Earth is 75% covered with water, so it is likely that an asteroid will hit an ocean at some point in time. A shocking but true fact is that the deepest point in an ocean bed is the Mariana Trench, and that is just 11 km deep. And, to just let you know, the impact speed of an asteroid is around 30 kilometers per second. Astronomers have apparently discovered that 400 asteroids are present in the orbit of the earth and pose as a prime candidate in being a potential threat to earth in the distant future. Let’s see what will actually take place if an asteroid were to hit the oceans.
Yes! The most likely occurrence is a Tsunami. The amount of water present in the ocean would not be able to cushion the asteroid, but let all the water overflow and cross the limits. The impact of the asteroid will be so large that it will push all the water aside and will possibly hit the ocean floor to create large tidal waves resulting in a tsunami. The crustal shifting in the ocean will end up producing more tsunamis. A tsunami can be about 300 feet high and may travel till 20 kilometers, putting 100 million people at risk. A strike like this is expected once in every 300,000 years or so.
The material that gets ejected from the asteroid will enter all over the globe and because of the friction it will heat up the atmosphere. The lumps of material will be scorching enough to generate a lot of infrared light. This heat will eventually start fires around the globe, resulting in 7 × 1010 tons of soot into the air. Eventually, all this will put great stress on the environment.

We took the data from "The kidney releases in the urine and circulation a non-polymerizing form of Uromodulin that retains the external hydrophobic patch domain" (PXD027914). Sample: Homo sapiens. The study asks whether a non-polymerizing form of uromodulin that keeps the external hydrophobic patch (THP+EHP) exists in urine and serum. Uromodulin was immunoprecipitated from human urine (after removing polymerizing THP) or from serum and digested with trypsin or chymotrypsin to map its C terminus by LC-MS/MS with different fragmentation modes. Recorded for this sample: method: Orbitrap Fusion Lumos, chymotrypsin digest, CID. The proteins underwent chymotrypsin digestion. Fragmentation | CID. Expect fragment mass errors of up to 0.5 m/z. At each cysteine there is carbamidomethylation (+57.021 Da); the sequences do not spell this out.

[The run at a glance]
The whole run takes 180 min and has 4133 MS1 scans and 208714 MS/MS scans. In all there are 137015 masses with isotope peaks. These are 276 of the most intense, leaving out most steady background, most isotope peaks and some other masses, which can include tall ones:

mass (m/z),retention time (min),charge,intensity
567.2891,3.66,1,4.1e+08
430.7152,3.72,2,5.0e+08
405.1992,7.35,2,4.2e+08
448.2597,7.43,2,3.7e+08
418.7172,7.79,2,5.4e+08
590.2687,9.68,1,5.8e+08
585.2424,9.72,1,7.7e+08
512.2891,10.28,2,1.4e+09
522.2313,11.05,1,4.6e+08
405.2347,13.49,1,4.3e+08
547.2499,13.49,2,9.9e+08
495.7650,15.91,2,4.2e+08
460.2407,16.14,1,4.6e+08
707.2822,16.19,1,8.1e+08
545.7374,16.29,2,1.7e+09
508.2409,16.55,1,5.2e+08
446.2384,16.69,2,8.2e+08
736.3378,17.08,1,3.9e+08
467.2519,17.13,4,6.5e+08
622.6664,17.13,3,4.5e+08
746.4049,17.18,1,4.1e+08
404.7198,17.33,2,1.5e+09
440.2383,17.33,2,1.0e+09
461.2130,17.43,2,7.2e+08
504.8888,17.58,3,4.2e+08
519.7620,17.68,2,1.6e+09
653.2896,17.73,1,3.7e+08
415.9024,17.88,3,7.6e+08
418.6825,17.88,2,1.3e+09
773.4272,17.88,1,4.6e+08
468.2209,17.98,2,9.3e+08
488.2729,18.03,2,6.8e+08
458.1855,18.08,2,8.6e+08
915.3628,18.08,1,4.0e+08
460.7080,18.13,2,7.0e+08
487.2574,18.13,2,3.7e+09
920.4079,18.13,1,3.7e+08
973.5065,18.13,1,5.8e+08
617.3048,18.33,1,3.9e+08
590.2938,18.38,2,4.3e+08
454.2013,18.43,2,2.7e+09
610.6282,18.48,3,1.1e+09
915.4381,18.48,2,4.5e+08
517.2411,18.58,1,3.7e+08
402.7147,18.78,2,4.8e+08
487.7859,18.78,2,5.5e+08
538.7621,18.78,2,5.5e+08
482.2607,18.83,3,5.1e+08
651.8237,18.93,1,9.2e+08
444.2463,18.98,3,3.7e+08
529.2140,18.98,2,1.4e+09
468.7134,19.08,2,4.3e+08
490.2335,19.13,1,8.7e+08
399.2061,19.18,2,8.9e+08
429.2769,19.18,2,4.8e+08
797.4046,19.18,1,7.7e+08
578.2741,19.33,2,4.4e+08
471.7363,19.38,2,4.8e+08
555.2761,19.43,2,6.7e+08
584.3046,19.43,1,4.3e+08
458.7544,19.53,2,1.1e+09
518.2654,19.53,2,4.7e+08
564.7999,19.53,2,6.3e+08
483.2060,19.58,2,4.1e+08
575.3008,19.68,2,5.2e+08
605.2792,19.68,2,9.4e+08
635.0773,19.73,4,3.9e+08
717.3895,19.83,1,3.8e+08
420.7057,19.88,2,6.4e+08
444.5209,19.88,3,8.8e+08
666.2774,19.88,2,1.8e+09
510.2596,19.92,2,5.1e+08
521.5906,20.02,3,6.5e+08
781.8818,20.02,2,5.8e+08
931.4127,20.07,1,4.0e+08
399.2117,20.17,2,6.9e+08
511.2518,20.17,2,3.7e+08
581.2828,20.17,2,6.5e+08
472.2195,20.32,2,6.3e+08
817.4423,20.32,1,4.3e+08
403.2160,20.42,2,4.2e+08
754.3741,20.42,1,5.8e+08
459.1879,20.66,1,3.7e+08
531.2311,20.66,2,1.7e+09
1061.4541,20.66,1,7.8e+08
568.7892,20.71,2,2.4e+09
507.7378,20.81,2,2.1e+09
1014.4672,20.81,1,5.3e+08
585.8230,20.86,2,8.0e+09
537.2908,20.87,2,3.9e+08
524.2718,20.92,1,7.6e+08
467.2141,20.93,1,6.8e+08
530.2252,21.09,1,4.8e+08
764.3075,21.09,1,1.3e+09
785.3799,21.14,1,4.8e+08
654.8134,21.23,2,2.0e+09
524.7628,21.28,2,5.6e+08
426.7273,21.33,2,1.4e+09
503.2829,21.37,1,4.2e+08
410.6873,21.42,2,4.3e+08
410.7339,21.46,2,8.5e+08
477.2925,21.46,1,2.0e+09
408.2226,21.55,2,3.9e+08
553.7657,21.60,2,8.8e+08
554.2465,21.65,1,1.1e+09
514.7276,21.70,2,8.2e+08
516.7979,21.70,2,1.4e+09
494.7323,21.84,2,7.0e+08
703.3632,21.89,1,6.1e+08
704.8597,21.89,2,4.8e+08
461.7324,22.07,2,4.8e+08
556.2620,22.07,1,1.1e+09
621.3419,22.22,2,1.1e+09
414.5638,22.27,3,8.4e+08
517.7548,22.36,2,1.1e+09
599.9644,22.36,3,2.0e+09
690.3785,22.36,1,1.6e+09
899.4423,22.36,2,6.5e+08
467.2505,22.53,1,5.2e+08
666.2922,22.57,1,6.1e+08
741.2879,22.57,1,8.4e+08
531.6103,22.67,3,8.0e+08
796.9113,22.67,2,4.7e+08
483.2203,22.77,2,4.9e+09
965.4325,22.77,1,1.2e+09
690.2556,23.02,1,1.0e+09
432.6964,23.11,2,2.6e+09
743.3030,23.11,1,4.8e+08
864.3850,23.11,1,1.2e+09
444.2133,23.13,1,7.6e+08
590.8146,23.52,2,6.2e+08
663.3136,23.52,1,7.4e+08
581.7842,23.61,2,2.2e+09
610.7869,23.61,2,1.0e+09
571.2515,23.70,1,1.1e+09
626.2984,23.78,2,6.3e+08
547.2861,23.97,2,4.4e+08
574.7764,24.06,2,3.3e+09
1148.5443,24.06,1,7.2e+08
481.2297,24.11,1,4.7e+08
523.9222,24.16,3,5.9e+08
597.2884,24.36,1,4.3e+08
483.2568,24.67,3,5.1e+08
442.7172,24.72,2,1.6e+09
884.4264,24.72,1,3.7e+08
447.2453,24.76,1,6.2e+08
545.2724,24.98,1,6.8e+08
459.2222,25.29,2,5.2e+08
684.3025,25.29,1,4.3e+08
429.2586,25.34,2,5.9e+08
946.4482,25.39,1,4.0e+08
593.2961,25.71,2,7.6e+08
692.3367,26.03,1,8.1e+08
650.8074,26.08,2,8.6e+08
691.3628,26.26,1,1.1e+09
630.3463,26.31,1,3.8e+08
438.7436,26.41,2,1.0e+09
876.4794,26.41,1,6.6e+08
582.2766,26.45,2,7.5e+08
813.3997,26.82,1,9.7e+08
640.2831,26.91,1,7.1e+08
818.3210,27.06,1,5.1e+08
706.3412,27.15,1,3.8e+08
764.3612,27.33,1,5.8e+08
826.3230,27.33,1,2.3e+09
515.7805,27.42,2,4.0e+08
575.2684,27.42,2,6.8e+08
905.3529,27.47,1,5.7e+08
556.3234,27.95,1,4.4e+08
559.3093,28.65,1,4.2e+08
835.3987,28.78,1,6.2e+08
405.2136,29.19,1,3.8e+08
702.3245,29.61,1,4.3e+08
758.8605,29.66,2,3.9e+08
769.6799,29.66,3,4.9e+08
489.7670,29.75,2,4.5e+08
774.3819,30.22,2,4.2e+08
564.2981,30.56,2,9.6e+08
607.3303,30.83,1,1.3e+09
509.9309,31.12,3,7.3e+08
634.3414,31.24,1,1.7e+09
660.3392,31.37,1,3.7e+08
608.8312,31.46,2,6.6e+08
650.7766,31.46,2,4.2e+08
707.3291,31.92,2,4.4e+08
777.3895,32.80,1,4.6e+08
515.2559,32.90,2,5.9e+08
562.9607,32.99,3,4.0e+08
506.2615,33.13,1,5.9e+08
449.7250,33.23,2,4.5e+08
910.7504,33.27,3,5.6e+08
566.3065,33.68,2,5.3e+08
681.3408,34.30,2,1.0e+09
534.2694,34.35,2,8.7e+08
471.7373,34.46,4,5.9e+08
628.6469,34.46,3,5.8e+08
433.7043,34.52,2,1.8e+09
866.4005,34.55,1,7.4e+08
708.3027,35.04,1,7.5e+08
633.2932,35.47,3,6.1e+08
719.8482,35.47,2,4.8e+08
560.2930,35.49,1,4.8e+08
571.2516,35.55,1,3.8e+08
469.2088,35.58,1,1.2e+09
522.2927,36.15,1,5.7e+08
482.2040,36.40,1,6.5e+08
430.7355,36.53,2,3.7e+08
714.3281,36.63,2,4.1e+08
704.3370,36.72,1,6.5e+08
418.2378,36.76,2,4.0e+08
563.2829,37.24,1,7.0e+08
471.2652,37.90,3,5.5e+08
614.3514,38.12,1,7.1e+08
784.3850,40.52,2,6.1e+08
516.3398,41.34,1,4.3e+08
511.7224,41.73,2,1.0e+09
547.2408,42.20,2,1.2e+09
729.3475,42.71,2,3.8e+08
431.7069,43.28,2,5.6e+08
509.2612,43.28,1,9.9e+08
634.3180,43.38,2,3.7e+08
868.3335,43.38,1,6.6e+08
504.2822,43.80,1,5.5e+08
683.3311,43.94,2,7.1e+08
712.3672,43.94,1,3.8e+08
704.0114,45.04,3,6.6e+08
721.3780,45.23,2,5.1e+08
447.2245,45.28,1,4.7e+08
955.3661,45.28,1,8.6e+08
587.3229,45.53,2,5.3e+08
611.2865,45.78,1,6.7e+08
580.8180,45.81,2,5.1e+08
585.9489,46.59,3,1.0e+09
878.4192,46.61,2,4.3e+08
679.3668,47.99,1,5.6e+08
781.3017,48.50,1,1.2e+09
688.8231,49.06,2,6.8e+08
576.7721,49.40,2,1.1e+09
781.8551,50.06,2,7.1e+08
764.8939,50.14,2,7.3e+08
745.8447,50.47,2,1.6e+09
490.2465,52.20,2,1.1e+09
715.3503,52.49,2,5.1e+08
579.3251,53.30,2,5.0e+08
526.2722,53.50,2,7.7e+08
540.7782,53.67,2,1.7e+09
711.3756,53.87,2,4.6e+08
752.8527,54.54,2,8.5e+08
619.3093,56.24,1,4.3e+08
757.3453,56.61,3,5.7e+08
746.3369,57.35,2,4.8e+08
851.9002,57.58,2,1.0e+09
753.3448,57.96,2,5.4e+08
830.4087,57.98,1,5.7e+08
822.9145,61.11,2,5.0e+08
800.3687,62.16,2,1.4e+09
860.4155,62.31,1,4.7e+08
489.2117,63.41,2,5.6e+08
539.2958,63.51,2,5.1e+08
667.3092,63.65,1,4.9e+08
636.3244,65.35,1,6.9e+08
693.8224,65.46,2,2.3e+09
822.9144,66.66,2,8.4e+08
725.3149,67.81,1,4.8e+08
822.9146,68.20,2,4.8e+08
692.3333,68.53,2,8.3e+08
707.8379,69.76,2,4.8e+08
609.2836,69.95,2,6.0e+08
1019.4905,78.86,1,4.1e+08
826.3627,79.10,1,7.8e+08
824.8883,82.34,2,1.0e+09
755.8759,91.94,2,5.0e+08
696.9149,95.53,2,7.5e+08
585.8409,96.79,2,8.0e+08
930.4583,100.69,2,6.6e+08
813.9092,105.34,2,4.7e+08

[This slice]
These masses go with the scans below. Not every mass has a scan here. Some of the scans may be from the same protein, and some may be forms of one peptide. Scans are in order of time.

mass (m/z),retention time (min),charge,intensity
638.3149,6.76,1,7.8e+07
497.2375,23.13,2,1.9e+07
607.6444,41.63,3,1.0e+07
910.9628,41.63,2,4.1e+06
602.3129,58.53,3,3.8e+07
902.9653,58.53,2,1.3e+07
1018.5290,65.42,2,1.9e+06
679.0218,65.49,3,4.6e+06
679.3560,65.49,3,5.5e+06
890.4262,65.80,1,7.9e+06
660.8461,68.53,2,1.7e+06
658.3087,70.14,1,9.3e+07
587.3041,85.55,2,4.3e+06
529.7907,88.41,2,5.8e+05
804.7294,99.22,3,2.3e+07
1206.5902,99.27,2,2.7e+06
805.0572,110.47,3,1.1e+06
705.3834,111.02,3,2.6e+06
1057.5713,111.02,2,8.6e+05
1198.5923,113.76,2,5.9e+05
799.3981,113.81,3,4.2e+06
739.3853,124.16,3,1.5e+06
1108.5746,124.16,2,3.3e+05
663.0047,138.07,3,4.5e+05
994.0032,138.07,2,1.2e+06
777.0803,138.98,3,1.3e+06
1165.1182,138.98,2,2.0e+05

The moment the asteroid enters, heat from the shock waves will get generated and result in the reprocessing of the air. Sooner or later, it will start producing nitric and nitrous acids in the following months.
The chemical reaction chain will be disrupted-
N2 + O2 ‚> NO (molecular nitrogen if combined with molecular oxygen will produce nitrogen monoxide)
2NO + O2 ‚> 2NO2 (two nitrogen monoxide molecules combined with one oxygen molecule will produce two nitrogen dioxide molecules)
NO2 will be converted to nitric and nitrous acids when it will get mixed with water.
This will further attribute in massive amounts of weathering of rocks. The organisms present in the ocean will evidently get killed. The upper ocean organisms which are responsible for locking up CO2 in their shells will possibly get dissolved in the acid water. 90% of all the marine Nano-
Plankton species (plants that are responsible for making free oxygen from photosynthesis) will be brutally killed.
Ozone Layer Depletion
If an asteroid measuring 1 km will strike an area over 1000 km in diameter, massive amount of water and vapor are likely to get expelled up to 160 km high. The vapor would contain a great amount of bromine and chlorine. This will result in a significant destruction of the ozone layer faster than it would be created naturally. This will produce a huge spike in the levels of ultraviolet radiation. This will ultimately increase the rates of skin cancers and cataracts. People will have to remain indoors to avoid rapid sunburns.
Similar incident had occurred in Antarctica during the 1990’s. UV Index’s Daily Forecasts Studies show that the UV levels had soared beyond the measurements done so far on Earth.
The asteroid hit will cause a drastic short-term global reduction in the temperature which is scientifically known as impact winter. There are all the chances that plant photosynthesis will stop and also lead to a decline in the food chain. The drop in temperature will be followed by a large increase in the greenhouse effect due to increased carbon dioxide and water vapor presence in the air.
An oceanic impact of an asteroid will have its effect all over the world. It will take months and years for the displaced water to drain back into its original place. This impact can also change the shape of the coastlines and continents too.